Name: Patrick Bailey
Job: Professor of organic chemistry and faculty associate dean for teaching and learning at Manchester University.
Background: I took my BA and DPhil degrees in chemistry at Oxford University, and had planned to become a schoolteacher in "chemistry with outdoor pursuits". Instead, I took a lectureship at York University in 1983, moving to a professorial position at Heriot-Watt University in 1993, and then to Manchester in 2001.
Working hours: I like to start early (7.30ish) to clear some jobs undisturbed and, like most academics, end up continuing work until 6ish, and then carrying on at home until late.
Number of students/staff I work with: I've a light teaching load, but give lectures, supervise labs and workshops for about 400 students in total, and I have a ten-strong research group. In the faculty, I have some great colleagues who help me oversee all aspects of teaching and learning for about 6,000 undergraduates.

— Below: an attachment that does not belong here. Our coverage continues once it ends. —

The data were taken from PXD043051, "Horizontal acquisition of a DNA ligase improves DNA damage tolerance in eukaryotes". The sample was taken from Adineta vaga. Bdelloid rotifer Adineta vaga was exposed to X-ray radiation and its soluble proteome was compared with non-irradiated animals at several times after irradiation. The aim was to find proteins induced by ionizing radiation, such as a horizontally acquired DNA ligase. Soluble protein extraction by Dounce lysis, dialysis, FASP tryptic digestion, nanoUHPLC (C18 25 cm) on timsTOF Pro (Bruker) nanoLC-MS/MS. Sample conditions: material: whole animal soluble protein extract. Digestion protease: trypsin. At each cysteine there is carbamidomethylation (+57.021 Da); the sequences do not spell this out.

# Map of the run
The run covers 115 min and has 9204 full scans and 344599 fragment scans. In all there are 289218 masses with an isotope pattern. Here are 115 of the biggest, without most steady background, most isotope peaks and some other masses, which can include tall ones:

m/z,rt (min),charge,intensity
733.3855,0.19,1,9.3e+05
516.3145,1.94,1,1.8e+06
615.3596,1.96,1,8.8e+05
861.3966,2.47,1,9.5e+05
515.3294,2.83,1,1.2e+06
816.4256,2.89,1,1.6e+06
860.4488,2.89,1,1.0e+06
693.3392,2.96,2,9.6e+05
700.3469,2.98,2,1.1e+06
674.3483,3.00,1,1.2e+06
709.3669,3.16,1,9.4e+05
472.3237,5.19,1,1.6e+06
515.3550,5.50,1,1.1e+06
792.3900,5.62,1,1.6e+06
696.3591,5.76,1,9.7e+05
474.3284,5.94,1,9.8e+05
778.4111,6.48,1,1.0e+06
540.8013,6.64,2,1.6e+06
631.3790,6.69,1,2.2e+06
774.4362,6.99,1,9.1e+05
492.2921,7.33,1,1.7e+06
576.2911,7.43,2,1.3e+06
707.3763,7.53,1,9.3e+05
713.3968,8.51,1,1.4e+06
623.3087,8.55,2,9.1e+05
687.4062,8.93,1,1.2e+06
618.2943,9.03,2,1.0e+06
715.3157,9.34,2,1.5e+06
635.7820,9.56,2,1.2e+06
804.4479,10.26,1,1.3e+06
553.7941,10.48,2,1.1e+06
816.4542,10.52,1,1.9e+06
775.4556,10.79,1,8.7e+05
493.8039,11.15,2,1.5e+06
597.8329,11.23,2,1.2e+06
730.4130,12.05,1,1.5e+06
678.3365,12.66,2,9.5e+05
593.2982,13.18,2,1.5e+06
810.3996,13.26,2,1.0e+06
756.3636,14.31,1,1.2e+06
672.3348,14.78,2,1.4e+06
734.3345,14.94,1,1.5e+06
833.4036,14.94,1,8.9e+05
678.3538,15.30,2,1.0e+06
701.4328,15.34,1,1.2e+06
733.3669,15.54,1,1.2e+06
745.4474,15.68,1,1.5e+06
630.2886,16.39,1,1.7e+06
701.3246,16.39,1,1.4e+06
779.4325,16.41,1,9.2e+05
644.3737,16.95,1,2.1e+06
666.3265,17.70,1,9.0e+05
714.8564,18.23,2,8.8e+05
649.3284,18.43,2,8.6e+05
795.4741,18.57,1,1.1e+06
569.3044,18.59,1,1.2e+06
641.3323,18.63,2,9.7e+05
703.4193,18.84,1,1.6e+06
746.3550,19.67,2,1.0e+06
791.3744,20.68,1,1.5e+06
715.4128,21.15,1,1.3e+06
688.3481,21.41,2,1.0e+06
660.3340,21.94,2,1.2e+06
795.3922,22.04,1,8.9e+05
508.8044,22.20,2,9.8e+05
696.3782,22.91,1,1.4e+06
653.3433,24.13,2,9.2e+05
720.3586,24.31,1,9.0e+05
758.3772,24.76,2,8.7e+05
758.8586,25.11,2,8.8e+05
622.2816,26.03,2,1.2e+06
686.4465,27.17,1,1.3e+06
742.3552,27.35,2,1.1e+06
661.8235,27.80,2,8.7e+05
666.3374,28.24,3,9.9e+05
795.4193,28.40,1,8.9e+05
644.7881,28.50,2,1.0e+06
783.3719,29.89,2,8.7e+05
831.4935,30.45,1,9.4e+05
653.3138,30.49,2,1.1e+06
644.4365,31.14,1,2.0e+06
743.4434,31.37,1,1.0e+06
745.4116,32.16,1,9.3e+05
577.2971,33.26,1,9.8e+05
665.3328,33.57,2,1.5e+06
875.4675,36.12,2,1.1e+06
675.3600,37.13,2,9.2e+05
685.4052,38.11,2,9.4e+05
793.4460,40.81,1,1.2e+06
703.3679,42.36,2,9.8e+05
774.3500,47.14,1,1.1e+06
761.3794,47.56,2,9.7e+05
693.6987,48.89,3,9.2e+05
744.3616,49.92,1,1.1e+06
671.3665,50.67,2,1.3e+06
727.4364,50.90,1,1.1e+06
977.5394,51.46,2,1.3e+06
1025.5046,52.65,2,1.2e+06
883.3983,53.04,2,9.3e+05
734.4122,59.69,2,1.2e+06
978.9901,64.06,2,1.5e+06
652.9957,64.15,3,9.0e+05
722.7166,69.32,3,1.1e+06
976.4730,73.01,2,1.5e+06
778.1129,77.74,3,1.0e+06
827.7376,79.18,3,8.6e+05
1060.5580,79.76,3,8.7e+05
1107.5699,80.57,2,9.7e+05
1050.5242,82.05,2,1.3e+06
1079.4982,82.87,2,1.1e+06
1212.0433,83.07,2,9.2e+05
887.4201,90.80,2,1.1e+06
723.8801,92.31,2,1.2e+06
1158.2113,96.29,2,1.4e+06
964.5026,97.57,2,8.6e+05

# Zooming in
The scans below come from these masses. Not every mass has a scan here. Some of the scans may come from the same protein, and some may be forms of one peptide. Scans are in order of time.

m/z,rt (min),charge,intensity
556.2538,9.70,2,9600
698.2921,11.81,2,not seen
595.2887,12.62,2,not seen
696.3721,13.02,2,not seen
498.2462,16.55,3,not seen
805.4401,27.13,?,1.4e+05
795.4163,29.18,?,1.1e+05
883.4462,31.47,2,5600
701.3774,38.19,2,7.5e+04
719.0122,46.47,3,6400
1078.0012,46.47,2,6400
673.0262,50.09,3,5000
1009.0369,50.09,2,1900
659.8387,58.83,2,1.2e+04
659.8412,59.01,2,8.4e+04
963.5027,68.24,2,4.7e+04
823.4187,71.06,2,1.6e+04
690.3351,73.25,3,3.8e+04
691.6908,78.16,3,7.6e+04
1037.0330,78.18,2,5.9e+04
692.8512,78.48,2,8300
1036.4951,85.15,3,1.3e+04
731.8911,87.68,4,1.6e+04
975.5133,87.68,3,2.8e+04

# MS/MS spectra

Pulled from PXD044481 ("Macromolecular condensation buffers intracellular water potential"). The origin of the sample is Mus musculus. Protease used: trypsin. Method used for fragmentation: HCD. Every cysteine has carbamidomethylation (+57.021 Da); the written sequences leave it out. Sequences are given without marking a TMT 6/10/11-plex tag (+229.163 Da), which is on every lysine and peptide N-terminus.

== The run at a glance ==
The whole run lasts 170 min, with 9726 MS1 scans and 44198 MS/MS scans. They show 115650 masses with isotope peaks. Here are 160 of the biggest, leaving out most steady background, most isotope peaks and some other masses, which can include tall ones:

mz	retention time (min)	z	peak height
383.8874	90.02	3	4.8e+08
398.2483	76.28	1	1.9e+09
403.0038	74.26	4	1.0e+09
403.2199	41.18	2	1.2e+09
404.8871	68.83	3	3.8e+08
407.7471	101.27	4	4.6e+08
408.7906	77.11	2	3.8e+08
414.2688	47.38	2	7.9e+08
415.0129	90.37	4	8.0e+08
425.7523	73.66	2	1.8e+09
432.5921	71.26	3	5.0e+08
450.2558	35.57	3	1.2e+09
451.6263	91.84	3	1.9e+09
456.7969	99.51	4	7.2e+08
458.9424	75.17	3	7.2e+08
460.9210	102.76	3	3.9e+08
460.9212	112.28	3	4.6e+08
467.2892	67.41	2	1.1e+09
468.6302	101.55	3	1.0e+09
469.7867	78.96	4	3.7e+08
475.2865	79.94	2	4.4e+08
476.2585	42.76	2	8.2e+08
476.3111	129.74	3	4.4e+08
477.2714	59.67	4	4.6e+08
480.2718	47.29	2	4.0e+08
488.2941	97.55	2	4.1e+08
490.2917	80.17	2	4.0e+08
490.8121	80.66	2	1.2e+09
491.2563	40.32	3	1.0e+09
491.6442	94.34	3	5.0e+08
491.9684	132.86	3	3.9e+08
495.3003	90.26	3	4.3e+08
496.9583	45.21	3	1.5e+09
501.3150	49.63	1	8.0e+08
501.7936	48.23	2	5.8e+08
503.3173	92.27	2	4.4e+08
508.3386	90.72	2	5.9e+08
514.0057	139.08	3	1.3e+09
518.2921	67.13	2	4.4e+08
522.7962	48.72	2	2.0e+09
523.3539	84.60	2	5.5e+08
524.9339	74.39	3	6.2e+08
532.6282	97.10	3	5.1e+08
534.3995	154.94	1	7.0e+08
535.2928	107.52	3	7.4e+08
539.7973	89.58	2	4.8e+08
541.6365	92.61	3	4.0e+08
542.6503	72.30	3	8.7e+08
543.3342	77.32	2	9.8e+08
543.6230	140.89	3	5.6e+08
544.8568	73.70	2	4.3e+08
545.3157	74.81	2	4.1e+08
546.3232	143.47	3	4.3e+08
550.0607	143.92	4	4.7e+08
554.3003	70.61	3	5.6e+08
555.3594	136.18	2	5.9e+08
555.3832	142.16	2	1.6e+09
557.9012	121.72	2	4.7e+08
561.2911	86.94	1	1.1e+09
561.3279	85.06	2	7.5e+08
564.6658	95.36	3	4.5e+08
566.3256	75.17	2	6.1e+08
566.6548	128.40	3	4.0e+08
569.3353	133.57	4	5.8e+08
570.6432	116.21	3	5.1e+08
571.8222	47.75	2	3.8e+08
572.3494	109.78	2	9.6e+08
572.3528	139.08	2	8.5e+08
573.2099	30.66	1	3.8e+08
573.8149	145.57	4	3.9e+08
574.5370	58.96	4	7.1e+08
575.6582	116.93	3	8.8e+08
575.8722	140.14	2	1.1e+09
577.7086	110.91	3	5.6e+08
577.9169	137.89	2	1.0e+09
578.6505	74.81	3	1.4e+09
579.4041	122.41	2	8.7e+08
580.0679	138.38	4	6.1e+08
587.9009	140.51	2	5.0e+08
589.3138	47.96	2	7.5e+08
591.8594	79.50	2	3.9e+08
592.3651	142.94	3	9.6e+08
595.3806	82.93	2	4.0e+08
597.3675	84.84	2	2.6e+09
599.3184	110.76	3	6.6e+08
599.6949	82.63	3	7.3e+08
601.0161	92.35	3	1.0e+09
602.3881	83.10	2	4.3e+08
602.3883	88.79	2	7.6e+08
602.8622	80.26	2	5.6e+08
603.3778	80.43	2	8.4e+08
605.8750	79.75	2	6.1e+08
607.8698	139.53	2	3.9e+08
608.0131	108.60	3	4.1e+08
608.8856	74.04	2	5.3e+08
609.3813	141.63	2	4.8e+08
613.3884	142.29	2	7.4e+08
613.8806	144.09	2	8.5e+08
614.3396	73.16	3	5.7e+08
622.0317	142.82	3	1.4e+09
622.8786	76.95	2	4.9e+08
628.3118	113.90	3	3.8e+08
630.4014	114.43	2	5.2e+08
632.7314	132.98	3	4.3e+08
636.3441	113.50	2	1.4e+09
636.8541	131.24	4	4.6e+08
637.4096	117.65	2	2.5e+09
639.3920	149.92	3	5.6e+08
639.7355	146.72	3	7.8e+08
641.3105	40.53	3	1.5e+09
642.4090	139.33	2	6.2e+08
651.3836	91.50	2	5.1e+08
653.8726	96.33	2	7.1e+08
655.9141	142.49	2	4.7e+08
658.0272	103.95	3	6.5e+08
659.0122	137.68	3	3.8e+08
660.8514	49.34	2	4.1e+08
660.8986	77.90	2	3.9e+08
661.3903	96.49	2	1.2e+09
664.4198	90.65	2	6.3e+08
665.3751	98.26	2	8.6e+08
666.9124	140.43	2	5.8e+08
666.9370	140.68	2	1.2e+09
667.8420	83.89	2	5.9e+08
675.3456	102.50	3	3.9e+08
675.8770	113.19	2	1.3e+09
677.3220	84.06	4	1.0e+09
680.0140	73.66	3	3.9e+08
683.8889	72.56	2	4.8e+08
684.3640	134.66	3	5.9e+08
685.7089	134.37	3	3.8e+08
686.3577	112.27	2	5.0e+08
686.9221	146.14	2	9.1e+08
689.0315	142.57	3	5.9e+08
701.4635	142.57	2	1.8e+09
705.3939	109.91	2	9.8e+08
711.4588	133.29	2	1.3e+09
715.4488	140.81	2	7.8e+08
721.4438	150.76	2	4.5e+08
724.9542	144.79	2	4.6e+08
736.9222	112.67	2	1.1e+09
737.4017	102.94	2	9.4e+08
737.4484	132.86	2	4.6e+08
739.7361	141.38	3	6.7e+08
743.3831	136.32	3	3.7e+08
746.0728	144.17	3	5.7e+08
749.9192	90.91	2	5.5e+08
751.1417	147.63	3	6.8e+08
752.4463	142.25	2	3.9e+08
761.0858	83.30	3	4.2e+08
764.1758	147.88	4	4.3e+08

Biggest challenge: Trying to find time to achieve my major goals of winning a national teaching fellowship, publishing three key research papers, lodging a new patent on drug delivery and driving forward teaching innovation and quality in my faculty - while still doing things with my family and climbing E4s on gritstone.
How I solved it: I've given up sleeping. Not quite true, but I try to use every minute of the day, and I conk out as soon as my head hits the pillow.
Worst moment in university life: As a new lecturer at York, I tripped over an overhead projector cable and went headlong, pulling the socket out of the wall. I kept quiet when the head of department expressed his dismay at the vandalism to the refurbished lecture theatre.
What facilities do I use? Other than using research and eating facilities, I don't seem to have time to use the excellent leisure opportunities at Manchester, but I do try to get out walking, biking and climbing in the nearby Peak District whenever I can.
Who are the most difficult people to deal with? (i) People firing off e-mails without checking them for content and tone; (ii) People who overreact to e-mails that have clearly been sent without being checked for content and tone.
Best excuses for bad behaviour: I try to be sympathetic, but on the few occasions that I've really lost patience with someone, it's always turned out that the excuse was genuine.